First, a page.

Valentin Herbaut is a training and media designer at Haulotte. After a first experience as communication and marketing manager for Europe and Africa, he oversees content creation for the training of sales teams. In addition, Valentin supervised making the videos dedicated to the new range of Low-Level Access machines. He tells us about the behind-the-scenes shooting.
What is the objective of the training videos?
The purpose of these videos is to tell a story about our machines for our training content, especially for our sales teams around the world. The videos are in English so that our network can easily grasp the benefits of this range of machines.
What story did you want to tell for the Low-Level Access range?
To get to know the machines, we first have to list the benefits and features. From there, we will tell a story and script it.
Low-Level Access platforms are indoor platforms, very easy to use by a single operator to work below 6 meters, and safer than a ladder or scaffolding. They are light machines, which go everywhere, on different types of ground. So, our idea was to put the platforms in different situations in several places and to put ourselves in the shoes of future operators.
Valentin Herbaut – training and media designer at Haulotte
What are the steps before the start of the shooting?
First, we develop a scenario, with transitions. Then, when this document is validated, we look for protagonists, Haulotte employees, to play the operators on the machines most of the time. Then we have to search and find the locations. This is a time-consuming activity because we often have to ask for authorization. For this shoot, we chose a gym, a convenience store, a factory, and our H3 building, the Haulotte headquarters.
Then there is the legal part. We have to ensure that the users have a permit and a driving license to use the machines. We have developed prevention plans for each location. Finally, we have to take care of the transportation of the devices. All this represents several weeks of work beforehand!
How did the shooting go?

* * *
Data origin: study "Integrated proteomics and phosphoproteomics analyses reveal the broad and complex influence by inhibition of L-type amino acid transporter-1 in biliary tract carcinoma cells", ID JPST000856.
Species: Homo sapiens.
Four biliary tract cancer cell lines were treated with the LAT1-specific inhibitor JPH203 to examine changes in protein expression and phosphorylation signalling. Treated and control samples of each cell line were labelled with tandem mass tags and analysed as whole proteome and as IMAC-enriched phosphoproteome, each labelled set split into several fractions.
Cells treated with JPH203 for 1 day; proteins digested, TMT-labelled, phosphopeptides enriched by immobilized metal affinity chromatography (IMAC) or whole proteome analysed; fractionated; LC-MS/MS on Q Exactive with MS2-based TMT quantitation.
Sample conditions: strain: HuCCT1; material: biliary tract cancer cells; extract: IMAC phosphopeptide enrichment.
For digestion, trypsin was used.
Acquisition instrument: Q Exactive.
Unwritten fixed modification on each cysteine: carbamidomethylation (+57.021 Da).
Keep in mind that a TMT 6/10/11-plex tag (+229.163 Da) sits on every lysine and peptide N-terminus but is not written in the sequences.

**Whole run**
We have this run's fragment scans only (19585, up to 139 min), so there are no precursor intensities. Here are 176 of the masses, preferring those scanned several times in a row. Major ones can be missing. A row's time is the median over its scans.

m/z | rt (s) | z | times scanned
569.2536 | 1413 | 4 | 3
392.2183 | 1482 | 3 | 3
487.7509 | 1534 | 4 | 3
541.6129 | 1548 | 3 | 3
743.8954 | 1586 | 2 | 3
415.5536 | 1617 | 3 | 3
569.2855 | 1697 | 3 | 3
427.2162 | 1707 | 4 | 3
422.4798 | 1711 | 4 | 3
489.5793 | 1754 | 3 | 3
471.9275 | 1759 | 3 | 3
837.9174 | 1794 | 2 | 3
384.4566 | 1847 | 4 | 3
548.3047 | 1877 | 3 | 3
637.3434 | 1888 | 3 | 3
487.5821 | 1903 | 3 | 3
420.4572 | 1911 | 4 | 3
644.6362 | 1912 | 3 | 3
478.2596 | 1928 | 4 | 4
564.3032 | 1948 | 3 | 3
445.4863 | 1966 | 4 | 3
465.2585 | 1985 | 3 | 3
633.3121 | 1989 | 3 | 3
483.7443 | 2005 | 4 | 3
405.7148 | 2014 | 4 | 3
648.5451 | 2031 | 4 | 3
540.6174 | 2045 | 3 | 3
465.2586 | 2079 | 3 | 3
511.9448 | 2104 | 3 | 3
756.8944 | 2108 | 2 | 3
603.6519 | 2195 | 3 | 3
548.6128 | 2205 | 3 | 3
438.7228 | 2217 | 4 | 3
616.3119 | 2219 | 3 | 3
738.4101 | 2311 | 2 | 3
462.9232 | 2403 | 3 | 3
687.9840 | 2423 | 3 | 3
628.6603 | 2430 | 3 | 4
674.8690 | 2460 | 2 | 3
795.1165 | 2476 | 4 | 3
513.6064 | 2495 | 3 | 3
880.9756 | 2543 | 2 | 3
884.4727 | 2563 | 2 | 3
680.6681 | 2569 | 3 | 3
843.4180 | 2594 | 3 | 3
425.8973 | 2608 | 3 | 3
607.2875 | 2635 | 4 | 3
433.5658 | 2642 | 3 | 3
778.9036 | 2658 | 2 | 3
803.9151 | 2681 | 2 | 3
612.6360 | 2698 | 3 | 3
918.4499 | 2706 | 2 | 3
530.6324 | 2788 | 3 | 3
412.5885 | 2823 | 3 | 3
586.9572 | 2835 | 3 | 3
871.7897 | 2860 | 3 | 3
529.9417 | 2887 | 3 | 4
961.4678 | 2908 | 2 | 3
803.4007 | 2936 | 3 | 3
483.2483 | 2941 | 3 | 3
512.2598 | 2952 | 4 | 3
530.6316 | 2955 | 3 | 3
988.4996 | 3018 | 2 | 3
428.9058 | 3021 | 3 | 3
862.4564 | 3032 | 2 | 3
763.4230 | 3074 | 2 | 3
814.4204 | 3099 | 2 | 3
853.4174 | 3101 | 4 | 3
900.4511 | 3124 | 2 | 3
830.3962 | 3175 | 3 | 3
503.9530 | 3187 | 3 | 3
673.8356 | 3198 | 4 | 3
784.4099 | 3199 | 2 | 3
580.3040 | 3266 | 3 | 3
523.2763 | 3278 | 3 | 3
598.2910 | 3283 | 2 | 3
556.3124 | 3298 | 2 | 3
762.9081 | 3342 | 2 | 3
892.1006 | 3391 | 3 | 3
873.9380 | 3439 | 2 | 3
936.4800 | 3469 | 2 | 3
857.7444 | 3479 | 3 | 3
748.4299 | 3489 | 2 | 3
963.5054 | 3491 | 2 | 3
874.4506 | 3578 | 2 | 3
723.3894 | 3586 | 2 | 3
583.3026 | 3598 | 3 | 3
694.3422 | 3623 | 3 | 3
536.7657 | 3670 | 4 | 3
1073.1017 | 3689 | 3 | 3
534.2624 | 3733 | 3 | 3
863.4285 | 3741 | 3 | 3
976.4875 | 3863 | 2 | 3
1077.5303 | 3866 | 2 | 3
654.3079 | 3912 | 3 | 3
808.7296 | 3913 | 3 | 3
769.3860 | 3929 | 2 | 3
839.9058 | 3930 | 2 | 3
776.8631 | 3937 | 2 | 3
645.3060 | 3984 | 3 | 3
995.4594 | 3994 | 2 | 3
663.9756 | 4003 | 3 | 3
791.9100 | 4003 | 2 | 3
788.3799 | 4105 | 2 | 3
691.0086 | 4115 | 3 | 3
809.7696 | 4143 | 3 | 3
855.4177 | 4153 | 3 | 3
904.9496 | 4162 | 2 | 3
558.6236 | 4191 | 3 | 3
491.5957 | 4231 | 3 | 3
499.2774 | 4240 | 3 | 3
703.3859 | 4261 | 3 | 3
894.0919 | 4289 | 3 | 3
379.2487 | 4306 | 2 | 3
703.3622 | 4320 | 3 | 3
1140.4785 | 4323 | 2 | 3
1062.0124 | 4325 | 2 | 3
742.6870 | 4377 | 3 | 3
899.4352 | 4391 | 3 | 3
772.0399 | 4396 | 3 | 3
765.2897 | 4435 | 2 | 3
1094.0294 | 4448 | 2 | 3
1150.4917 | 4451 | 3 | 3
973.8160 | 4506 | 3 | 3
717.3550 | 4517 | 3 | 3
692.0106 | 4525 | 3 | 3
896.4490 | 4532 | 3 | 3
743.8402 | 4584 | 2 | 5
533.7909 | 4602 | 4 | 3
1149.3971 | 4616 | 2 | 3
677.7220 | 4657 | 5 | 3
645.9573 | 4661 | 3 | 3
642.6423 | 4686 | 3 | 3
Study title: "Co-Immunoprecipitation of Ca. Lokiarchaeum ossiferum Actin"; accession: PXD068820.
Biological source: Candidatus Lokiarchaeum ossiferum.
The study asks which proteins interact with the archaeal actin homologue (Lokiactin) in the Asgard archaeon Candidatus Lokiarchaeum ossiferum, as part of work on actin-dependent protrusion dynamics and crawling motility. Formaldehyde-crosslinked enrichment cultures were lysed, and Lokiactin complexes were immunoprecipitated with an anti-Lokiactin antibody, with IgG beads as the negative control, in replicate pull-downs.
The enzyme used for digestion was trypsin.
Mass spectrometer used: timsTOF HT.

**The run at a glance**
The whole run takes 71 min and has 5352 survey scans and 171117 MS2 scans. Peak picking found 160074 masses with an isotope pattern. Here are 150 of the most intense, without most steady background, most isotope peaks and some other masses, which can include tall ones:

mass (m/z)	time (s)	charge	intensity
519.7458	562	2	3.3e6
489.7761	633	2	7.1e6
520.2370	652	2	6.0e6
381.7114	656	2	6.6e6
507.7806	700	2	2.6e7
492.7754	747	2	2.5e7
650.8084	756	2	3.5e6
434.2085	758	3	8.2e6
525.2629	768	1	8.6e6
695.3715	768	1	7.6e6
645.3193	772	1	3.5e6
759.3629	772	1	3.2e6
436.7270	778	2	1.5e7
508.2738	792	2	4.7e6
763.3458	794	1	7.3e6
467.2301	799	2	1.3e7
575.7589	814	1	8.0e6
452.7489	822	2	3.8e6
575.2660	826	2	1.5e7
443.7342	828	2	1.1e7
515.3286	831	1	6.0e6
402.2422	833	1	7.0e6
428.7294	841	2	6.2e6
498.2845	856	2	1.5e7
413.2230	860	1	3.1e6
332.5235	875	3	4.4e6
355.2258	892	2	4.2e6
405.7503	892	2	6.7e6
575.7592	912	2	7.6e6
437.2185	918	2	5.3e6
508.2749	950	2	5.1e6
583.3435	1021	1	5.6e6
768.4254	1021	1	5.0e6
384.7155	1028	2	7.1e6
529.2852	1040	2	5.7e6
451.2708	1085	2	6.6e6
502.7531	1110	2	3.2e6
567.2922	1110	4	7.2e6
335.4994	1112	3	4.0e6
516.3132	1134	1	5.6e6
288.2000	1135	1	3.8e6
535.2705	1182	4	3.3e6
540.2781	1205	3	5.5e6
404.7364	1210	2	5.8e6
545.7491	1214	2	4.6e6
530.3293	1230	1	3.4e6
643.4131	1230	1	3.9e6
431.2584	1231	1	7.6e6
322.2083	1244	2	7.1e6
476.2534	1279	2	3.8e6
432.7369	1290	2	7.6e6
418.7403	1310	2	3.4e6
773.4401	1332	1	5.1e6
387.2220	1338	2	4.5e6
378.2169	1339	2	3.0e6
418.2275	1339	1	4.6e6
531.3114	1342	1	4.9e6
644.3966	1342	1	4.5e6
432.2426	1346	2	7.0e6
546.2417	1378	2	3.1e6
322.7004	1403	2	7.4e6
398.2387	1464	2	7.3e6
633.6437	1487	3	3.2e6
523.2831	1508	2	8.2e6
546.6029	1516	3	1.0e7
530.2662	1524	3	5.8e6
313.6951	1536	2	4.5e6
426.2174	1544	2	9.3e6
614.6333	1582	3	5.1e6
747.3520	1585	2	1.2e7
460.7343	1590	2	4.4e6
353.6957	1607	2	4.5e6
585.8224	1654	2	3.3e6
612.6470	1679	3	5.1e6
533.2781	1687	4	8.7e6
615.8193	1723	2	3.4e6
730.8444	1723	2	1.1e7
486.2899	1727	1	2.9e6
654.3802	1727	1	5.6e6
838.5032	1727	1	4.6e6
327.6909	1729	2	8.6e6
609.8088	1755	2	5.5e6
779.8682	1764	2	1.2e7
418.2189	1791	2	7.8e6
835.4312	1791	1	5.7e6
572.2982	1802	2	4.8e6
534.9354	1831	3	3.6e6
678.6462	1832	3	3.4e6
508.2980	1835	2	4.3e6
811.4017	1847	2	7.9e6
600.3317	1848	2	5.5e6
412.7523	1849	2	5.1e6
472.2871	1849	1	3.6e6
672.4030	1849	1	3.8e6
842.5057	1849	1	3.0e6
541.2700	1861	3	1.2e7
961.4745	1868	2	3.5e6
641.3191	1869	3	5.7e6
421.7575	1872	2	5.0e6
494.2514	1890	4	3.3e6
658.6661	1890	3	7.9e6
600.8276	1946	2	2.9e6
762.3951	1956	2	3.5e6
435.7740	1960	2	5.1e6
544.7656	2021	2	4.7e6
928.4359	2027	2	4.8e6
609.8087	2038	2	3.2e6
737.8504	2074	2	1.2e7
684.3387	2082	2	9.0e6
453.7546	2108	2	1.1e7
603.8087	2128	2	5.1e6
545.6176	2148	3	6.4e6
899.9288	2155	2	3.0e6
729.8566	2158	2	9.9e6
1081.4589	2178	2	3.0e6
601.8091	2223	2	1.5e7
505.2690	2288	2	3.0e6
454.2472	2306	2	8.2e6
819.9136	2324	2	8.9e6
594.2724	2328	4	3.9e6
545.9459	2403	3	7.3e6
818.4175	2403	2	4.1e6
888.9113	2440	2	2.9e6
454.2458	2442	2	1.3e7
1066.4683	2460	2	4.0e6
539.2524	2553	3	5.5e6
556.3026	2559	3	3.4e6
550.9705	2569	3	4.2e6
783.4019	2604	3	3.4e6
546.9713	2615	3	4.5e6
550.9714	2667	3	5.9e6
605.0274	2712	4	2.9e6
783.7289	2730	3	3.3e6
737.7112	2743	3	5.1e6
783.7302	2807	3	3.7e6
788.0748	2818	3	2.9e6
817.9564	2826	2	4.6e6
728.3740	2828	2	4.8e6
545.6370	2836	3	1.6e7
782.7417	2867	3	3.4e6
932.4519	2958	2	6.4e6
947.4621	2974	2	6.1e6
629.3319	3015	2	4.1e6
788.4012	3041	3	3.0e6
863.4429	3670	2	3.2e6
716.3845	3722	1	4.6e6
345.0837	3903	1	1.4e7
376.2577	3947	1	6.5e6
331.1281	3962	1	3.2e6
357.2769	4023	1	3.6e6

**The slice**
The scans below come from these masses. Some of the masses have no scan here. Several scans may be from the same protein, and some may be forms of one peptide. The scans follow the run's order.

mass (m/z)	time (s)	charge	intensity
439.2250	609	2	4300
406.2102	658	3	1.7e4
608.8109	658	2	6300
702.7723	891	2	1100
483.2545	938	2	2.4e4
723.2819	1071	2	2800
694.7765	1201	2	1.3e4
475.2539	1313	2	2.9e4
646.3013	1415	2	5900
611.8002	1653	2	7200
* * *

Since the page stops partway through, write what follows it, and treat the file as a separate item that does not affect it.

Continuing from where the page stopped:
It was a good time. We shot for four days at the end of August and the beginning of September 2021. The days were long, we even had to shoot in a convenience store between 4:30 am and 8 am before the first customers arrived!
This shooting mobilized 6 people for the preparation, the elaboration of the script, the management of the material. We also had 4 people in-house to play the operators, like the product manager and a trainer. It’s not always easy for them, their job is not to be an actor. However, this also allows them to discover our profession.
Do you use external service providers for these shoots?
Yes, for the Low-Level Access platforms we worked with a photographer. A video producer also accompanied us to make the machine video in the H3 showroom while shooting in other parts of the building on a Saturday. We regularly work with them; we form a close team. They know our machines and learn how to enhance them with images. We send them a brief, and then we exchange with them on site. They are also a source of proposals. So, there is an excellent understanding.
What type of equipment do you use?
Classic and light equipment. We have a rail to make small travels, tripods, stabilizers. We use a Sony Alpha 7 camera which has the advantage of being lightweight, very intuitive, and easy to handle. I am the video referent, but the idea is that other people can use this camera. We organize training for different departments.